Last edited by pianoloverus; 05/13/20 07:36 AM.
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applaud for you Mr pianolvoerus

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Can we summarize that this thread is questioning if there are prejudices in the acoustic piano world? For instance, is it possible that people are ranking NY Steinways undeservedly high and Chinese pianos undeservedly low?

How are these things measured? smile

Last edited by CyberGene; 05/13/20 08:32 AM.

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People remember impressions of pianos long past what newer pianos from the same maker can be. On another thread a poster mentioned that the C series of Yamaha’s are very bright. Yamaha changed that overly bright voice even before coming out with the new CX. I had a 2012 C3 that had a rich full beautiful voice but some people still insist C series pianos are overly bright. Unfortunately some people will always believe that pianos from China are not well made. It will take manufacturers like Hailun and Pearl River to continue to produce quality pianos that can compete with Yamaha, Kawai, and even Steinway to change the world’s opinion about their pianos. Certainly those companies can do that and will in the future. How long? Who knows? Personally I sure don’t feel warm fuzzies about the Chinese government right now but that feeling isn’t towards the Chinese people or they pianos they make.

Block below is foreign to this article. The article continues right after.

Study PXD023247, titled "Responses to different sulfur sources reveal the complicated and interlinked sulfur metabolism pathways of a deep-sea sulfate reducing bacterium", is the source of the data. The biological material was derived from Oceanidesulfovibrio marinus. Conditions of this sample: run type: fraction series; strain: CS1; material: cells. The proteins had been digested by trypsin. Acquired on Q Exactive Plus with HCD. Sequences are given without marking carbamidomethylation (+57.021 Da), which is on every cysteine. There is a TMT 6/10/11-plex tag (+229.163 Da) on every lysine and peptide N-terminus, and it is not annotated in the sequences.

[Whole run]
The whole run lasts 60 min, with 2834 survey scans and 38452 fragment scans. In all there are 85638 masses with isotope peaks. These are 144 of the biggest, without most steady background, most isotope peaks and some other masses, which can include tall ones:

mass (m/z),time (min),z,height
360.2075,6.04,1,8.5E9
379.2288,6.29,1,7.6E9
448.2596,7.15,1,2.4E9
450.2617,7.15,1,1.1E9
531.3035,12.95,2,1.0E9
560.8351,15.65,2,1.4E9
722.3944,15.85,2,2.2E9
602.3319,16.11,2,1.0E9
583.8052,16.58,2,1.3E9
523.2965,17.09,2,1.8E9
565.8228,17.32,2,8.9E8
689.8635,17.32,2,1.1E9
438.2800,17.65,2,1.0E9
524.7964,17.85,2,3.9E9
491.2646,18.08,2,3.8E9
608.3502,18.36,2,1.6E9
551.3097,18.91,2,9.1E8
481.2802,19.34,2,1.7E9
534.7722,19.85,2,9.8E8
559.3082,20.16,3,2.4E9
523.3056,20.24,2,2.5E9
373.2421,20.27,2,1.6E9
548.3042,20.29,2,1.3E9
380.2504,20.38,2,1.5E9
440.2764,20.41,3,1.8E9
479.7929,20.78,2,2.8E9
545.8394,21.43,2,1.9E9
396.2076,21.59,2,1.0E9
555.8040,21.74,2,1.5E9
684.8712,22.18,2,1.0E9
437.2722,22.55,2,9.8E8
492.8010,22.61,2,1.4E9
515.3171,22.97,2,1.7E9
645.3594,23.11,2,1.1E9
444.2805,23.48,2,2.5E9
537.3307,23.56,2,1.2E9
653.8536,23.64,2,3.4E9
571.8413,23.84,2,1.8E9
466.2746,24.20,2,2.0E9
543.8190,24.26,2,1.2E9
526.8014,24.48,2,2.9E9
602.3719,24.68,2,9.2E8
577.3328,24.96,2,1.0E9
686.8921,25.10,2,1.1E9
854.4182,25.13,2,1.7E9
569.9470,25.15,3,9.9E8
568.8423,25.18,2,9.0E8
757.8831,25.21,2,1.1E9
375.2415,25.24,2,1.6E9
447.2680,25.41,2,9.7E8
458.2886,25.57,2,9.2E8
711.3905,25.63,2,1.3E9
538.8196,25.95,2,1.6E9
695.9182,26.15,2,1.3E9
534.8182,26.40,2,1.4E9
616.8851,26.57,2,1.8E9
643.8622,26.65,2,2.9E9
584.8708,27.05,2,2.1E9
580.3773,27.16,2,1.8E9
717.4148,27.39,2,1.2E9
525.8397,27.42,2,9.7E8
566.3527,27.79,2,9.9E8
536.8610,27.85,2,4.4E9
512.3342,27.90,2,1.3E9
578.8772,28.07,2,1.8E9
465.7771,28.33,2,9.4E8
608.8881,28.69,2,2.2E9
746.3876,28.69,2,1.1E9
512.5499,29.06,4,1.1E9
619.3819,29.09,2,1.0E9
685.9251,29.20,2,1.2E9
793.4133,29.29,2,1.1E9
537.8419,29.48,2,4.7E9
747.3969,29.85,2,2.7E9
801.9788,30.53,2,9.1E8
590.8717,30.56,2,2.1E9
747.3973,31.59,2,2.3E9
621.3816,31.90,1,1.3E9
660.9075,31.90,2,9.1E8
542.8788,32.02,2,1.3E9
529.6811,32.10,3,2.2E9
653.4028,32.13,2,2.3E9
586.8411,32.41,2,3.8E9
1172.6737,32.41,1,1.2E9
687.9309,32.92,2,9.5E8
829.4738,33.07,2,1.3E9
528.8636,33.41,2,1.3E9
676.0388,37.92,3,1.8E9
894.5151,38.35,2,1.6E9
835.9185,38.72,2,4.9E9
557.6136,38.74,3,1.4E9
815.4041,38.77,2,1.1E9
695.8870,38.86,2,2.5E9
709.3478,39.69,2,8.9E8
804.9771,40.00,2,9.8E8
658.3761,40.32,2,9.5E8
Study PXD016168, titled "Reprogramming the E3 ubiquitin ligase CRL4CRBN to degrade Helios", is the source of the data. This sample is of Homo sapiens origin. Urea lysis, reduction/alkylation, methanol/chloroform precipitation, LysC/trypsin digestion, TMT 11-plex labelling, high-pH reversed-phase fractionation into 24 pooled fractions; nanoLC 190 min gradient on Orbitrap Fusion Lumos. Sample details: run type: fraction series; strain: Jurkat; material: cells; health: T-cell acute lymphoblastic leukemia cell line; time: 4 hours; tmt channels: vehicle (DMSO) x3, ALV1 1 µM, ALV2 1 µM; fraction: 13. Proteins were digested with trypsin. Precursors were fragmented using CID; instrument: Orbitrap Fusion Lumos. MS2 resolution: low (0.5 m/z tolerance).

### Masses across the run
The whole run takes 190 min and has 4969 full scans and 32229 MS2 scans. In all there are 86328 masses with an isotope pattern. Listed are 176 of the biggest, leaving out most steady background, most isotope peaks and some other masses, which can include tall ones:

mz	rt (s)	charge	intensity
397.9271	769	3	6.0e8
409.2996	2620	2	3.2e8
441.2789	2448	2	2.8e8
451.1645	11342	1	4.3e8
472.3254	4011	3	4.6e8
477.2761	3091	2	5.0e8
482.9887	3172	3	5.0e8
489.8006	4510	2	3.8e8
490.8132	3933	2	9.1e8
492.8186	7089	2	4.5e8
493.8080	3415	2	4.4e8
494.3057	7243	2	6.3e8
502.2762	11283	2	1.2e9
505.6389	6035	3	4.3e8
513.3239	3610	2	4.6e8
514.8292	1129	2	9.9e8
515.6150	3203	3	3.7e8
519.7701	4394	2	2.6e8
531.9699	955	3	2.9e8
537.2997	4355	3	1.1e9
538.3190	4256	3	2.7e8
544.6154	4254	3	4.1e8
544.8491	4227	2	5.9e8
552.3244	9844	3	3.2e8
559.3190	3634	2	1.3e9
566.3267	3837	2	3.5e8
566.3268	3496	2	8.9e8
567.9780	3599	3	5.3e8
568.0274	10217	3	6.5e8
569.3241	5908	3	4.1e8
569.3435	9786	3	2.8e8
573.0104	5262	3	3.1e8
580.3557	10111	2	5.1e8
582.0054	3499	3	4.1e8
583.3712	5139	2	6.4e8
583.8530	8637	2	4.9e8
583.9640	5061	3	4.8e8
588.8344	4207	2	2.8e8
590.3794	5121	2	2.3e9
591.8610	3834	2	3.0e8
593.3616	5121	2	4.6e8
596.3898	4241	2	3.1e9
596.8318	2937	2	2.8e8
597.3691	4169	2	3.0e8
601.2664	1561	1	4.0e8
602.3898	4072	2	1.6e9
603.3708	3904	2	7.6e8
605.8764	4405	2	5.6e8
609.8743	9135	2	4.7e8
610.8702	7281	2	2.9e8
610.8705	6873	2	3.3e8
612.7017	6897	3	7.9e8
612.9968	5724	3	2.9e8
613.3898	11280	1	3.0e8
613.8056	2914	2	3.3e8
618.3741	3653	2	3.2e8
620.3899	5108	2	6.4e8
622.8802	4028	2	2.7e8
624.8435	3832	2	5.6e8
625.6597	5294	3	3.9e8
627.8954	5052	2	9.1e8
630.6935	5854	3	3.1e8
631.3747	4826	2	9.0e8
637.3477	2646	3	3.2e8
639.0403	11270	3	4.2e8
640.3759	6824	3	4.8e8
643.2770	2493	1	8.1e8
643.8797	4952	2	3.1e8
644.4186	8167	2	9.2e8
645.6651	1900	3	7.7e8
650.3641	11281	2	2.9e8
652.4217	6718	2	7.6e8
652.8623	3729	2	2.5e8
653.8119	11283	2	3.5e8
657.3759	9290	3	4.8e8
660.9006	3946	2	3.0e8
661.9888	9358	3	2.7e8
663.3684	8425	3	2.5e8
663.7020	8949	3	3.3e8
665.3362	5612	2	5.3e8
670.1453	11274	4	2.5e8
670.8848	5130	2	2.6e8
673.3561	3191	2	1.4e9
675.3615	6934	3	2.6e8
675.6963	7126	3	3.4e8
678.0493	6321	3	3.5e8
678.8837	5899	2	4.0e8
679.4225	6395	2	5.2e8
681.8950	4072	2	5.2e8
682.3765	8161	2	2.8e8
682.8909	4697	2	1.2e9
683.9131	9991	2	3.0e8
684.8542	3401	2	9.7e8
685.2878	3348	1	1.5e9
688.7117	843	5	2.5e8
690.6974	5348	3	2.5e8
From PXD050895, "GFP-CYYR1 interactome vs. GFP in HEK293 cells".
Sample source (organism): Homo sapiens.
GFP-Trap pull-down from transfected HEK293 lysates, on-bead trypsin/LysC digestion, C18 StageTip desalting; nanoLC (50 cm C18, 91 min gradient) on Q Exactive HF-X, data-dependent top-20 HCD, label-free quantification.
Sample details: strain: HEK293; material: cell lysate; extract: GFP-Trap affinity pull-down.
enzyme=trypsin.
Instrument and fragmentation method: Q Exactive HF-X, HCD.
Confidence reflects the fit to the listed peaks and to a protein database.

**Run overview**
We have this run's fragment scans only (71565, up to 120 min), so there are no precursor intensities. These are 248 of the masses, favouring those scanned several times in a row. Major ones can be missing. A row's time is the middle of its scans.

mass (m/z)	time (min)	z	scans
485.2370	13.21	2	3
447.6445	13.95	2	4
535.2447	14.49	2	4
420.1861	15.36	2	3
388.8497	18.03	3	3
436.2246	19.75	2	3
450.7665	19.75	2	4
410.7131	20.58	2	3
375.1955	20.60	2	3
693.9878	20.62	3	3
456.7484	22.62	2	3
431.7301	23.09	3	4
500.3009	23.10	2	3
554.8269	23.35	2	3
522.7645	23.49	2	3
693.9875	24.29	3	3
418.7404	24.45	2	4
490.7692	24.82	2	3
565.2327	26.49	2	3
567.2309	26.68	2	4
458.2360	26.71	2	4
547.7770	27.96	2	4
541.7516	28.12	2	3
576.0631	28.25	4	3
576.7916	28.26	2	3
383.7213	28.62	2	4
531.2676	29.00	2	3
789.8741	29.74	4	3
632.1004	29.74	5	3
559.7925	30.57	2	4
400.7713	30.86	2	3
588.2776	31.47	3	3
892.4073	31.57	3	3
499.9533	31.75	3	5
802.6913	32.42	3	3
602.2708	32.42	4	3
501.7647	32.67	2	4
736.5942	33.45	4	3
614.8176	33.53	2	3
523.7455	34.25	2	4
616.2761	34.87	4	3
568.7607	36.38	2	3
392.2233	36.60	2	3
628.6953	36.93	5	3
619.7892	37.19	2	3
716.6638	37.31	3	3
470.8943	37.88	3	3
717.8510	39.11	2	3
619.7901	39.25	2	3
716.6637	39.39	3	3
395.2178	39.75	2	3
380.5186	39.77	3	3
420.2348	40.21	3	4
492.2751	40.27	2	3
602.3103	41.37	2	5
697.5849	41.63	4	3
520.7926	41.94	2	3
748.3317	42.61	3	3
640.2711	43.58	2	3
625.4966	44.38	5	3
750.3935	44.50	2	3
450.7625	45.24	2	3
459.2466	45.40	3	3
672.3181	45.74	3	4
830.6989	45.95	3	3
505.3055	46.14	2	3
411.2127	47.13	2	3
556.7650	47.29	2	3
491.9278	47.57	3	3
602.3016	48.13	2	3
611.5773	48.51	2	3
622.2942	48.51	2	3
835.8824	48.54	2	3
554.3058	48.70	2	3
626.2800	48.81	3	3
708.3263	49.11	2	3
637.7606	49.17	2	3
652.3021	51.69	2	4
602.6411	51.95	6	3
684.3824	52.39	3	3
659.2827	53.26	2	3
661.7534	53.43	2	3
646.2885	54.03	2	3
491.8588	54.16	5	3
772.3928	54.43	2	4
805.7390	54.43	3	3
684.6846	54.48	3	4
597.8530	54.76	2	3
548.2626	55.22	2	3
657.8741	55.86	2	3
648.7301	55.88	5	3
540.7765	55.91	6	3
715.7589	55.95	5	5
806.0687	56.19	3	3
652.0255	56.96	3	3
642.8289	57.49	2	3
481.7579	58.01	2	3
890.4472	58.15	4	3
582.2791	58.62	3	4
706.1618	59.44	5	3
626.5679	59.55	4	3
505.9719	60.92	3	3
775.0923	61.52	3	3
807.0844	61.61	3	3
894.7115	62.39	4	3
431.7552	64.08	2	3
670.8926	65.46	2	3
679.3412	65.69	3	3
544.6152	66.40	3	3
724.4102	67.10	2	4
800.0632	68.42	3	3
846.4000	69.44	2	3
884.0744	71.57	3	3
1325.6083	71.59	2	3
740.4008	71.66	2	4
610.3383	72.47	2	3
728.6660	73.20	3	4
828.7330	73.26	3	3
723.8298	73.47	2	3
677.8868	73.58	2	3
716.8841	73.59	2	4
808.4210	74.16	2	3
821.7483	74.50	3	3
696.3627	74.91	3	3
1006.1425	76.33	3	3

Last edited by j&j; 05/13/20 09:04 AM.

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Heritage...Trust...

These are not easy to establish.

Maybe it is not the right time for this thread, while there seems to be Worlwide dissapointment on trust nowadays.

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The original question about the "inferiority" of pianos manufactured in China is a very broad term that can be applied in a variety of ways to pianos. So what was the intent of the OP's question?

For instance, inferior could mean the basic build quality and durability of the instruments. Does it hold tuning, does the soundboard hold crown? Does the action function sufficiently to produce sound? You get the picture.

On the other hand, Inferior could be applied as a tonal and performance comparison to other instruments that are considered performance and premium grade pianos.